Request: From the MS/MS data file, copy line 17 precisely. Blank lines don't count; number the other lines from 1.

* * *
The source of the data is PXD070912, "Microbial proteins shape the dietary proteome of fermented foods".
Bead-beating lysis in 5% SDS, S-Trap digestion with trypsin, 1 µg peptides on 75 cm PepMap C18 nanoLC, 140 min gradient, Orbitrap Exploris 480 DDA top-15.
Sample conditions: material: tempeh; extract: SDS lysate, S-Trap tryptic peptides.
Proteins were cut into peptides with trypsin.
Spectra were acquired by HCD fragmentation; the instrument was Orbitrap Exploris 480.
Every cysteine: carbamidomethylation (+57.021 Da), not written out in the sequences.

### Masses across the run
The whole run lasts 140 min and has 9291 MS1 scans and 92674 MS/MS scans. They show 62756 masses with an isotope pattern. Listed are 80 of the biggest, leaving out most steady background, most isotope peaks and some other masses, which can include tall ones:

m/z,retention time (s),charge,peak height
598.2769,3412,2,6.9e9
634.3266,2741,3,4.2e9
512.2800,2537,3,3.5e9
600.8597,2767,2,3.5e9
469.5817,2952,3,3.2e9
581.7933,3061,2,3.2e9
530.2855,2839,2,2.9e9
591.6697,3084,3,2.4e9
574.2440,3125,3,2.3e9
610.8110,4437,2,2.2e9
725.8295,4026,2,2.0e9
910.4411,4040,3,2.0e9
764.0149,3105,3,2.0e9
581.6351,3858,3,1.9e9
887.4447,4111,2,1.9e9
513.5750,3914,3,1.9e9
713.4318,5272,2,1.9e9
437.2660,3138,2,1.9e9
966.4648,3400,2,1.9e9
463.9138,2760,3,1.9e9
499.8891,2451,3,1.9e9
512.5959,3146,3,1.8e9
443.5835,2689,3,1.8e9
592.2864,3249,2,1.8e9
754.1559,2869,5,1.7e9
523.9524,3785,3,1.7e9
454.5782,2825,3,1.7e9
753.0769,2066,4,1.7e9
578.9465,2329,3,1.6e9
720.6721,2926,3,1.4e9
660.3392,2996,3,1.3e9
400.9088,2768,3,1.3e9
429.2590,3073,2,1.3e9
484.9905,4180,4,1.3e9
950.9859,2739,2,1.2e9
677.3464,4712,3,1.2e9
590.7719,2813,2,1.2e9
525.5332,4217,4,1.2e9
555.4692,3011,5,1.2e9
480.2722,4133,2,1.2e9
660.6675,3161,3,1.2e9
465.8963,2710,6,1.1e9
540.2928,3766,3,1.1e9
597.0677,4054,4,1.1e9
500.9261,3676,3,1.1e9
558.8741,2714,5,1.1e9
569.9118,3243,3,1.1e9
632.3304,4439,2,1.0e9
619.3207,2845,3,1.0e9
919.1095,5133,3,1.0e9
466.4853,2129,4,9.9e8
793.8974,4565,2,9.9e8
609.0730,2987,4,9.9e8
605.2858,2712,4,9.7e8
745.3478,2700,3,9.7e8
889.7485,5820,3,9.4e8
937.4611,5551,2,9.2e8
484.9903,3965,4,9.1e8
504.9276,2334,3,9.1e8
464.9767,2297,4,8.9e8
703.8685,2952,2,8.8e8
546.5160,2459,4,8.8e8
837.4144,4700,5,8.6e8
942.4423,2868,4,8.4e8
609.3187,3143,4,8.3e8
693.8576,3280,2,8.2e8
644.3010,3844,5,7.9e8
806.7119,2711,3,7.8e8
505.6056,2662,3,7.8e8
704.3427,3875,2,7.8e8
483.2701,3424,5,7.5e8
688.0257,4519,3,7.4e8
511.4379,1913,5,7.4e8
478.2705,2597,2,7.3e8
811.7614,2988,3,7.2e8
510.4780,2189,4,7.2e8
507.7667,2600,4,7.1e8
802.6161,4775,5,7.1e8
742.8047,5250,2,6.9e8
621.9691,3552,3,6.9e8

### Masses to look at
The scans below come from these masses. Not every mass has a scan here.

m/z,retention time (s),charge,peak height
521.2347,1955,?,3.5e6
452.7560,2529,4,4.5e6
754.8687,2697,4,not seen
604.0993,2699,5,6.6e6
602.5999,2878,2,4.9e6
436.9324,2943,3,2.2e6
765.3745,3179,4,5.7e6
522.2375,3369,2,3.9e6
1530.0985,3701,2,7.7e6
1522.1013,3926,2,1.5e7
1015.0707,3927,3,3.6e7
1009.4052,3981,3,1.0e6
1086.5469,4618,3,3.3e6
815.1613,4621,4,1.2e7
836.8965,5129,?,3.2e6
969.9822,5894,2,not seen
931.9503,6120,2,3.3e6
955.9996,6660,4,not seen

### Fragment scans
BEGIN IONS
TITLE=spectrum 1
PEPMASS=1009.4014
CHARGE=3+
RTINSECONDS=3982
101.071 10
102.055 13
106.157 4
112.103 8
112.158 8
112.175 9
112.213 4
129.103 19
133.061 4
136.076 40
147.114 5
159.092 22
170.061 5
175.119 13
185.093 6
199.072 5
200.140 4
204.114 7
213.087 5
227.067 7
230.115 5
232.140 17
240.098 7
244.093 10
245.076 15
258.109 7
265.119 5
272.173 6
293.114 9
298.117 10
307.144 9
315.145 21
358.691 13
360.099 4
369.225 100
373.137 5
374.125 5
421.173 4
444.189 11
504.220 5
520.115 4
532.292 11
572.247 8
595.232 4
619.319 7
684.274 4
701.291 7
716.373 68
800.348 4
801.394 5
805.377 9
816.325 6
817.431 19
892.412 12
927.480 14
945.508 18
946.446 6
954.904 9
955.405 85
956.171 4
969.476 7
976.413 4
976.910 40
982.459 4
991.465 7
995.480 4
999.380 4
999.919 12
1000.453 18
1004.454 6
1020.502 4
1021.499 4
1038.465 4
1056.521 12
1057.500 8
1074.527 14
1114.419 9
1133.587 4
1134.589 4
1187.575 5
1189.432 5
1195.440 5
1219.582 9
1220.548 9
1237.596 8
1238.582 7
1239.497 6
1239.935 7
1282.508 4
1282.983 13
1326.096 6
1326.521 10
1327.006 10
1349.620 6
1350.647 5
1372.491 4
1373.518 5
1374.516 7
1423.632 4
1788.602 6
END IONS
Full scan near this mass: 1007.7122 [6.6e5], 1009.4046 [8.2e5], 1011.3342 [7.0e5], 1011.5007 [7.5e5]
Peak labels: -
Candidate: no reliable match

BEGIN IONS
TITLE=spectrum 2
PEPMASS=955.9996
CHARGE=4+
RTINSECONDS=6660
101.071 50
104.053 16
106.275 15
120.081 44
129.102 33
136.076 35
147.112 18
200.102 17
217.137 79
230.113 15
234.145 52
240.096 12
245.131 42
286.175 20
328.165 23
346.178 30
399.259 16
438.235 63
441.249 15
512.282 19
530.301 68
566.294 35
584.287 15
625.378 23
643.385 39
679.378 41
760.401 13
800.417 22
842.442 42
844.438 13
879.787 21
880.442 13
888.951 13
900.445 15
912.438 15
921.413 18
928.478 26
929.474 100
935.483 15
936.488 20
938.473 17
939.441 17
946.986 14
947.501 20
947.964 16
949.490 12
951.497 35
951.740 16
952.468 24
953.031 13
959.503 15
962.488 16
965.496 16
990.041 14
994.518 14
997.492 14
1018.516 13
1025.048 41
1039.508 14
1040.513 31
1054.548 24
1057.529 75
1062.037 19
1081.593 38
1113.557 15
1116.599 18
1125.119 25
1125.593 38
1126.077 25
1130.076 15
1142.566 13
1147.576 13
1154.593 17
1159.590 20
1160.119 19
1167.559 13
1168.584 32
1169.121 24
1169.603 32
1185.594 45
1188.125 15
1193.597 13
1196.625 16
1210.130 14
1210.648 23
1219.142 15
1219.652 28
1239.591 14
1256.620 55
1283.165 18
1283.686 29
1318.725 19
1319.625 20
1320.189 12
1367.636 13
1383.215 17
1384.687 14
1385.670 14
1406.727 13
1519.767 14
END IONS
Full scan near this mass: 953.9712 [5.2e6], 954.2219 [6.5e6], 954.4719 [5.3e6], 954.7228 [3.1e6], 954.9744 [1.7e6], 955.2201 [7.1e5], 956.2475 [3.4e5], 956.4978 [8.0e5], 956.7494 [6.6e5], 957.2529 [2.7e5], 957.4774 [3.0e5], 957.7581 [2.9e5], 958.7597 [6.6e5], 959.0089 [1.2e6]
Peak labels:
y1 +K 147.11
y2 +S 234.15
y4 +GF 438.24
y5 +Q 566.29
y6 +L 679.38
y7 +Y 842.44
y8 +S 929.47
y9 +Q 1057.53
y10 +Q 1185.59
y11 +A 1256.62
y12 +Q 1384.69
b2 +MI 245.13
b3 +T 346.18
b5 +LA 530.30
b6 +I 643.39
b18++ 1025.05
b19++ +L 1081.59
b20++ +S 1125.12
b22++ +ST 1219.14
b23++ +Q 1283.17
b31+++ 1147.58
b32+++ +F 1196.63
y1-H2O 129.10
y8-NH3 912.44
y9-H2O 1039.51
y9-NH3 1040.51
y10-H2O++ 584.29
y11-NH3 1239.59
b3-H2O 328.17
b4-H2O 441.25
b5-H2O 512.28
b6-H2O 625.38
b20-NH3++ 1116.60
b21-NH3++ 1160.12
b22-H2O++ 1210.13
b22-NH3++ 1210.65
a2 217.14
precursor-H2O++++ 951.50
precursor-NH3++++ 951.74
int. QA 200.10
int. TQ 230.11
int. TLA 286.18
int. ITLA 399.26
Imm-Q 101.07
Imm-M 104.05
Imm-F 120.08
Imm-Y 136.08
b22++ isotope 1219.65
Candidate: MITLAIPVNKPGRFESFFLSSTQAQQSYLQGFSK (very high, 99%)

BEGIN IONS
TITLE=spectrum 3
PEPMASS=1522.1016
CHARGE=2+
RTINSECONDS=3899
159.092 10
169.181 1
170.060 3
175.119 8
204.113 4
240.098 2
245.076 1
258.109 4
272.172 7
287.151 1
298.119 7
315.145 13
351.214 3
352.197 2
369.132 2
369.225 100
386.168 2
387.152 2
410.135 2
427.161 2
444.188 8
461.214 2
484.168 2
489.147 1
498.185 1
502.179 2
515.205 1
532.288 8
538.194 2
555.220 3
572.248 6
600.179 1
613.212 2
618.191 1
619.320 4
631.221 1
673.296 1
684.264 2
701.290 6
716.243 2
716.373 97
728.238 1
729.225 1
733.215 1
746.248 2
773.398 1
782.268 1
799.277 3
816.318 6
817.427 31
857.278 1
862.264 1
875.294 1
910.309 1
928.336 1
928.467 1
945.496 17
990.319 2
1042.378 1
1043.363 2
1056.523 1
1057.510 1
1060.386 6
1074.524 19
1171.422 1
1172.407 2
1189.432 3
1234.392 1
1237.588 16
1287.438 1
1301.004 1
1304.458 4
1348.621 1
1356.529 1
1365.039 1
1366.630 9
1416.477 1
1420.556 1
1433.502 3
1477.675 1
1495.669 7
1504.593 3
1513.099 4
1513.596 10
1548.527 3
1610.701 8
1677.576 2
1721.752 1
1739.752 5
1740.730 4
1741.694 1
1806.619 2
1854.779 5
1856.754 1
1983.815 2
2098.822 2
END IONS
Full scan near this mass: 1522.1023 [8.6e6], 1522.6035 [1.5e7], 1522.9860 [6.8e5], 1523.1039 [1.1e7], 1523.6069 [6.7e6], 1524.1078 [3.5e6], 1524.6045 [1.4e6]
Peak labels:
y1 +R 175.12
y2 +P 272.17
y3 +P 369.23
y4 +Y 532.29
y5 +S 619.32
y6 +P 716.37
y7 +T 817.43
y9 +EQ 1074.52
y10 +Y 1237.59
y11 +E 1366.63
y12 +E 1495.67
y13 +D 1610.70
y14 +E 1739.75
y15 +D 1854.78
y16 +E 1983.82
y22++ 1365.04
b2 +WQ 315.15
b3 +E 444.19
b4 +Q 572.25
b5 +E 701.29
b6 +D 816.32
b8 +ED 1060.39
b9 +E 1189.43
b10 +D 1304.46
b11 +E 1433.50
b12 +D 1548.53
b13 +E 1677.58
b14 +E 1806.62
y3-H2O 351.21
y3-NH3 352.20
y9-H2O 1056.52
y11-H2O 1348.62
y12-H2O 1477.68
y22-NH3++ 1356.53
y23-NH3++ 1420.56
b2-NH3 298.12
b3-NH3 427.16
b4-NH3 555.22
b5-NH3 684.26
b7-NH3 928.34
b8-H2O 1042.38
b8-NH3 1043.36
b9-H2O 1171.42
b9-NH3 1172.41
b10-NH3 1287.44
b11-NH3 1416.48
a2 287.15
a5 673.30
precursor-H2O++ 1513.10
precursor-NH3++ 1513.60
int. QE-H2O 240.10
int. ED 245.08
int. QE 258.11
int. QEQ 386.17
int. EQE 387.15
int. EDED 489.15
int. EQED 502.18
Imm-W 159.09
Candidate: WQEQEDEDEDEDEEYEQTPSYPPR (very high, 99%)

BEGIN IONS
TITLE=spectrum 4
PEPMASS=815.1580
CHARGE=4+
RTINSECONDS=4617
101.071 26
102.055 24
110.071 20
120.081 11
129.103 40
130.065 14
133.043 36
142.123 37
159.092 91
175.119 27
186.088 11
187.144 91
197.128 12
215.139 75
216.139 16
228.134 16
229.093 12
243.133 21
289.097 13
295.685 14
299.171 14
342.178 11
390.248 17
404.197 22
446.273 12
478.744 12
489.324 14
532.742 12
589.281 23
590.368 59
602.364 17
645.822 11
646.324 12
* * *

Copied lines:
591.6697,3084,3,2.4e9